Do You Have Spiritual Depth?

09.18.13 | by Aarron Schwartz

    I cannot tell you how many times I have heard Christ followers bemoan a lack of depth in teaching or preaching.  It seems to be a constant theme as we equate knowledge with spiritual maturity.  The common thought is that to go “deeper” means more Bible studies.  The more truth we can know, the more satisfied we will be!  While pursuit of knowledge is good, it can lead us on a shallow path if we don’t understand its purpose, and limits.

    Just this last Sunday we read from Ecclesiastes an interesting and debatable passage that relates so well.  As Solomon ponders the question of “meaning” and understanding, he says “God has planted eternity in the human heart, but even so, we cannot understand the whole scope of his plan.”  All of us at some time have had a succinct feeling that there is something more than what is in front of us.  Unfortunately, its something we cannot fully grasp.  In fact, I would argue that we can hardly grasp it at all.  This makes the alternate translation of the verse very interesting.  Based on the lack of vowel markings in ancient Hebrew, the word commonly translated “eternity” can also be translated “ignorance.”  This would change the verse to read “God has placed “ignorance” in the human heart so we cannot understand the whole scope of His plan.”

    While I am not sure which is the correct translation, both are true!  He has given us a longing for eternity, and placed the guarantee of it within us in the form of His Spirit.  At the same time, we are reminded by the apostle Paul that we see “through a glass darkly.”   Yet we remain obsessed with understanding the whole scope of God’s eternal plan!  In fact, we often define spiritual “depth” by how much of it we think we comprehend.

    At the age of about six, I was introduced to the idea of “forever.” I cannot recall the context or occasion, but I do vividly remember being spellbound by the concept.  I simply could not wrap my brain around it.  That, however, did not keep me from trying.  My futile quest came in the form of an obsession with two mirrors that faced one another in the front hallway of our house.   At some point I noticed that if I looked in one mirror I could see the reflection of the one behind me which was a reflection of the one in front of me, and so on and so on. I’m sure you’ve experienced this before.  I would stand for long periods of time staring into the mirror to see how many reflections I could see.  It was mind boggling, and the closest I have ever come to understanding “forever.”  I don’t think it’s much different than trying to understand the whole scope of God’s plan!  There is so much we simply cannot fathom!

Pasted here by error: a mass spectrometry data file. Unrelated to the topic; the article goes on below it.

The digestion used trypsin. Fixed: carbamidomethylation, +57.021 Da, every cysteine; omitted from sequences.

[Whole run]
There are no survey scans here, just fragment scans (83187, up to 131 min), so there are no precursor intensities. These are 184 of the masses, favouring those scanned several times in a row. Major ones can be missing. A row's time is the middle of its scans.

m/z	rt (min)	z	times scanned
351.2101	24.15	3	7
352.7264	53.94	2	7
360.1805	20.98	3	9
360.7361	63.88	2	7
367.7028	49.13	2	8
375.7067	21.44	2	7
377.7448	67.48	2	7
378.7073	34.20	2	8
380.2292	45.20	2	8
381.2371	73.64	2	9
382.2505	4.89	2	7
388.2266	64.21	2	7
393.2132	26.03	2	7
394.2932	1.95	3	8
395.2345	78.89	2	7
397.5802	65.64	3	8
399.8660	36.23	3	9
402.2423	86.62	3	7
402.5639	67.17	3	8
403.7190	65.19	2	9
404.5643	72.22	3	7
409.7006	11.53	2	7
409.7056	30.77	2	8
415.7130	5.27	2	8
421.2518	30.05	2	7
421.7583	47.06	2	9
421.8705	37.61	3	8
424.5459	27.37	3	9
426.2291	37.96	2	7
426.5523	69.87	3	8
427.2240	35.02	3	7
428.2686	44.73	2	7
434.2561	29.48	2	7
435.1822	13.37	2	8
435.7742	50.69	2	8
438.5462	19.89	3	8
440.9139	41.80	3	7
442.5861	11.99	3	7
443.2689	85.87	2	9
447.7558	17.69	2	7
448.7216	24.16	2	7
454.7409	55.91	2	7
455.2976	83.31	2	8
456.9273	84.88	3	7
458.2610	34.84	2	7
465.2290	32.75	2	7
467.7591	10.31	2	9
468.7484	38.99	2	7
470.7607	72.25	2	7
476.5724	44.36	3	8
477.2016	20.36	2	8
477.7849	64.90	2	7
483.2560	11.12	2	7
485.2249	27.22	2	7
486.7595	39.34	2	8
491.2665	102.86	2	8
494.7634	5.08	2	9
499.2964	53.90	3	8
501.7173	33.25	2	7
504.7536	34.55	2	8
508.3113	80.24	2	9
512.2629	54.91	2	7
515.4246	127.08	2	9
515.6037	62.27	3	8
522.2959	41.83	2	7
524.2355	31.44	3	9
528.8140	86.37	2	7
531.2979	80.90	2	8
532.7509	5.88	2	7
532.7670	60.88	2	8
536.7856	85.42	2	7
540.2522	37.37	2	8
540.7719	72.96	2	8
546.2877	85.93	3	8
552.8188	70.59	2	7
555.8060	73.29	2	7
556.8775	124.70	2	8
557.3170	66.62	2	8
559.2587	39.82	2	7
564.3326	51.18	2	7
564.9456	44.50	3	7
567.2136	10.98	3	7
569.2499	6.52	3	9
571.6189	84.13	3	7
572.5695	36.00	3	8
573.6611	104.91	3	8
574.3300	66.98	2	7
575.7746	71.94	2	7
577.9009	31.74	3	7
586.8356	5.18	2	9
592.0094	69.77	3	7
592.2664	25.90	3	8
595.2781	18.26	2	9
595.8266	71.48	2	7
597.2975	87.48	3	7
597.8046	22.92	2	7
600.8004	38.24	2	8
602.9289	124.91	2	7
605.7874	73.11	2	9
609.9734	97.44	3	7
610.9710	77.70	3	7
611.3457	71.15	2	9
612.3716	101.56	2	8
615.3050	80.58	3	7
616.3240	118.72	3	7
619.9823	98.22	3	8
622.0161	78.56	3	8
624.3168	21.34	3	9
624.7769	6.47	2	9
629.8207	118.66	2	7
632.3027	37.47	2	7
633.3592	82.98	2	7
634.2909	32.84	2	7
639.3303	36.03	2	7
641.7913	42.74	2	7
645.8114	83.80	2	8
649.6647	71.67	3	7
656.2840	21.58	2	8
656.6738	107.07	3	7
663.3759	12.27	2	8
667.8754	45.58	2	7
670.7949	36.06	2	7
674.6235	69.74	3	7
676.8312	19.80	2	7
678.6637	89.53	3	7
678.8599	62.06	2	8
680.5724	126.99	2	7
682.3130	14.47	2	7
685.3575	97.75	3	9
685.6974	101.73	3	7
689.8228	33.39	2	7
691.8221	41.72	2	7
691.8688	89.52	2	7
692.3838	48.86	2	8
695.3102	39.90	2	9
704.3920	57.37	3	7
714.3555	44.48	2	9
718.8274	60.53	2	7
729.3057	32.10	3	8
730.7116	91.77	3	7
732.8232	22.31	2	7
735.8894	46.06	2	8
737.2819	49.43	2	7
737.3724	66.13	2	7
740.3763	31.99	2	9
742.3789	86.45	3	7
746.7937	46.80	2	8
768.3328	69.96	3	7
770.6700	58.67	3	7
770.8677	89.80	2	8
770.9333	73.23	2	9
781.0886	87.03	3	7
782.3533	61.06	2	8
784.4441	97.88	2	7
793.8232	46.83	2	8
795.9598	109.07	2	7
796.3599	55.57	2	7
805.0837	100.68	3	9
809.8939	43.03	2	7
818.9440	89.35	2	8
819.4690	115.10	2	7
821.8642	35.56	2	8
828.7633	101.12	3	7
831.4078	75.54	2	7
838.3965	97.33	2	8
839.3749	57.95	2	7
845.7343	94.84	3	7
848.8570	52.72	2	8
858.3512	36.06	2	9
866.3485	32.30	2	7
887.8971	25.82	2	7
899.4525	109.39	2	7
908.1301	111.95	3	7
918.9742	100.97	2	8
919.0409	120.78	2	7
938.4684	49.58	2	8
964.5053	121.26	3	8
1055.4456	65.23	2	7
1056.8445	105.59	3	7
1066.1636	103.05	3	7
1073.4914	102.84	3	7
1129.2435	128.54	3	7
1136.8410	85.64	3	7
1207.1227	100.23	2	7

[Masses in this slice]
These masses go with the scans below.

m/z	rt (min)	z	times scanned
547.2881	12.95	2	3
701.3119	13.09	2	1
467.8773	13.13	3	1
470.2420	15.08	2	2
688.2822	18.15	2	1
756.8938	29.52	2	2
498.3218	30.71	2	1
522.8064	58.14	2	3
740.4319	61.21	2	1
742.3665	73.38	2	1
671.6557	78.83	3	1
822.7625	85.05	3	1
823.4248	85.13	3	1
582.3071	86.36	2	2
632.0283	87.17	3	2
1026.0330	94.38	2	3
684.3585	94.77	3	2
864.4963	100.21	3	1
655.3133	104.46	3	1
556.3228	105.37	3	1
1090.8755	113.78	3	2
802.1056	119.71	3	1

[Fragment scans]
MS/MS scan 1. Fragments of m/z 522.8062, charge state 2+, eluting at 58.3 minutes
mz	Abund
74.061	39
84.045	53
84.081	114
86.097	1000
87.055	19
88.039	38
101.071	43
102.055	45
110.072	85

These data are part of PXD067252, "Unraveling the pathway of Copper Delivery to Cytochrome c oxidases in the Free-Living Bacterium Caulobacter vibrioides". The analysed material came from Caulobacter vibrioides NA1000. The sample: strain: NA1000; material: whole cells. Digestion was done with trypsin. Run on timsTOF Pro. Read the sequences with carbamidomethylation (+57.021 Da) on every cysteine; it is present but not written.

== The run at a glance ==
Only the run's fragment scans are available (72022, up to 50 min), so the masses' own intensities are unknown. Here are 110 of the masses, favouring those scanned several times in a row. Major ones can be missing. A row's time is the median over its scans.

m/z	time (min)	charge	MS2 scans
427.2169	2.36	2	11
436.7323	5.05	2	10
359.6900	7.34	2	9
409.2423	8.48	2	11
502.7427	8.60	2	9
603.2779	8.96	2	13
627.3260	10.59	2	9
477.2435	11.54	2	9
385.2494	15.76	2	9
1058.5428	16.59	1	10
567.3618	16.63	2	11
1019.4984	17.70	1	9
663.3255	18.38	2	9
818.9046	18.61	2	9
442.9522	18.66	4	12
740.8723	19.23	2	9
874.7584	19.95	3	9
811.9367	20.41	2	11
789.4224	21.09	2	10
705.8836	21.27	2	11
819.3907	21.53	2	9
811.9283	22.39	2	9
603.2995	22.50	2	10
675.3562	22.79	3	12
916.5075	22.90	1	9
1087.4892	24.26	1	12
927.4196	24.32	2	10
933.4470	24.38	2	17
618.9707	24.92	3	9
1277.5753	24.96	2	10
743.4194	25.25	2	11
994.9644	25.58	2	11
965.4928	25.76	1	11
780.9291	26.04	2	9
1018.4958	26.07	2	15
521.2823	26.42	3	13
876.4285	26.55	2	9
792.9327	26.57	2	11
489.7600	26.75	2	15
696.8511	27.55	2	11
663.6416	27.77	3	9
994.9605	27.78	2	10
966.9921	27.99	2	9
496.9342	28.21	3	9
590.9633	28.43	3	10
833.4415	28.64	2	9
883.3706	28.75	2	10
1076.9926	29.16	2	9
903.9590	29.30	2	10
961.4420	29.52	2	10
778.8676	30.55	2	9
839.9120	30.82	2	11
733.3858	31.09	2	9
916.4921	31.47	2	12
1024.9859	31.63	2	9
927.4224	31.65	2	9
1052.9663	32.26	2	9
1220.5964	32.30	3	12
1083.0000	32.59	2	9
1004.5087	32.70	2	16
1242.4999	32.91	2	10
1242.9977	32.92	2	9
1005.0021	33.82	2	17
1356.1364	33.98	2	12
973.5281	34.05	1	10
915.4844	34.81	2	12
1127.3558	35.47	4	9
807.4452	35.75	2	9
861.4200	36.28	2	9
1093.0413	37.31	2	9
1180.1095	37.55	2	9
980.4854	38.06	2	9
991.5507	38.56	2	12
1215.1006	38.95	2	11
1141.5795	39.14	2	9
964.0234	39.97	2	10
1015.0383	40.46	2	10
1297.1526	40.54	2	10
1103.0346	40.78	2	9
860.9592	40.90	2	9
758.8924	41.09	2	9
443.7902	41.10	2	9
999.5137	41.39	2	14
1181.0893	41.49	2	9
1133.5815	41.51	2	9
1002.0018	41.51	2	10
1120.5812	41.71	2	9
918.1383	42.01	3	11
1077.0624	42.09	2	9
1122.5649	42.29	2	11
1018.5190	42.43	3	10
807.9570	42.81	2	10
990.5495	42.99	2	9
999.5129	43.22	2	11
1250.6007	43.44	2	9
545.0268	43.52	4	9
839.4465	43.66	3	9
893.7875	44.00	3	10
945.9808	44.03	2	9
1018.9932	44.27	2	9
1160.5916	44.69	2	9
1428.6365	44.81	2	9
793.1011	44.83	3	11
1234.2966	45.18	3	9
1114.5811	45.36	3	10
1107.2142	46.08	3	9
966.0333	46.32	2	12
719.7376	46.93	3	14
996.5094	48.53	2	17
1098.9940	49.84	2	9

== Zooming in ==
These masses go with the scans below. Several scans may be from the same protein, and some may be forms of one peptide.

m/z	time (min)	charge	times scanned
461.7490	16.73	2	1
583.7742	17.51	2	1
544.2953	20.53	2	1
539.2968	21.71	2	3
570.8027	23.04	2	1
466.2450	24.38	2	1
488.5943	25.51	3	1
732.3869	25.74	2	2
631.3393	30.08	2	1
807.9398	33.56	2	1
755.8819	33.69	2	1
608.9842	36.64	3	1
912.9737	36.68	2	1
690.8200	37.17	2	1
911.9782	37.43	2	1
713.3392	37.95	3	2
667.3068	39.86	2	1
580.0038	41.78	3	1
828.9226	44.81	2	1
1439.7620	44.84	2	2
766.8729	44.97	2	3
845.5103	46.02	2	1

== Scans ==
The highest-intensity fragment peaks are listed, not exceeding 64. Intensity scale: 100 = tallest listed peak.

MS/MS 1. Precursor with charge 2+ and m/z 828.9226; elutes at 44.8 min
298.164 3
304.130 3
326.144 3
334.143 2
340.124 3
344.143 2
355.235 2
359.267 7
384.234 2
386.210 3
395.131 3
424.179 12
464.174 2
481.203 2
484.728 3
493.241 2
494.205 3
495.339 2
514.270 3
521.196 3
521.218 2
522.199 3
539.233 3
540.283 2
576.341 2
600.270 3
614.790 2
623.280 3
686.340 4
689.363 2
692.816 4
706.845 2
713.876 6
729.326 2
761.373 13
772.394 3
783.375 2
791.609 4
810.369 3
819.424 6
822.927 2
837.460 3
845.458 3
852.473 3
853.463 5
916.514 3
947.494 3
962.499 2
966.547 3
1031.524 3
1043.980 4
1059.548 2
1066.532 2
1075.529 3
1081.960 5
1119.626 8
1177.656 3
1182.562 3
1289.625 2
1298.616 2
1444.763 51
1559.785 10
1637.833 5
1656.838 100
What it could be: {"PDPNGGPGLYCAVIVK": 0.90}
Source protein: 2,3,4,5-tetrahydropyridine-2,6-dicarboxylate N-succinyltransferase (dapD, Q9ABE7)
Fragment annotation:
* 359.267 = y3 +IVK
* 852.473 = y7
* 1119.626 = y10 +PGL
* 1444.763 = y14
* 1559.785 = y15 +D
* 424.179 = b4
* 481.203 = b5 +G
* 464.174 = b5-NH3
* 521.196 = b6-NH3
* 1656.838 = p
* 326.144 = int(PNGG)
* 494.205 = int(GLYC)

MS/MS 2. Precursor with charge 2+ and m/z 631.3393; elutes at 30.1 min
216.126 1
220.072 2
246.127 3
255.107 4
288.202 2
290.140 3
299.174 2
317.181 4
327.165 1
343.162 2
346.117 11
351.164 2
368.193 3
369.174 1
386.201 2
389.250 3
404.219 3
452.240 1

I find it interesting that as we look at the teachings of Christ, He leaves so many things unexplained, and unfinished.  However, there are some teachings He makes abundantly clear.  We are to love God, and love people.  He says it in many different ways by parable, object lesson, and ultimately through the cross!  This morning as I was reading Galatians, I was struck by how simply Paul says, “The whole law can be summed up in this one command: Love your neighbor as yourself.”  The. Whole. Law. Wow!  What if we defined spiritual “depth” not by theological concepts grasped, or scripture memorized, but how “deeply” we love our neighbor?  Obviously I am not recommending you discard the former, but without the latter, what good is knowledge?

    I am the shallowest of men; if I argue over the unknowable, but ignore my coworker in despair.  I am the shallowest of men; if I sing of the undeserved grace of God, yet harbor unforgiveness against my brother.  I am the shallowest of men; if I preach the value of the family, yet neglect meaningful time with my own!  True Biblical “depth” is painful, but with it comes an intimacy with God and others that cannot be replaced by knowledge.  Remember, the centerpiece of God’s plan is Jesus’ death and resurrection that demonstrated both His trust in God, and love of His children! We were created and saved to do good works, not just to believe good doctrine.  Pursue the wisdom of God, and then use it to love Him and others more deeply!

    Aarron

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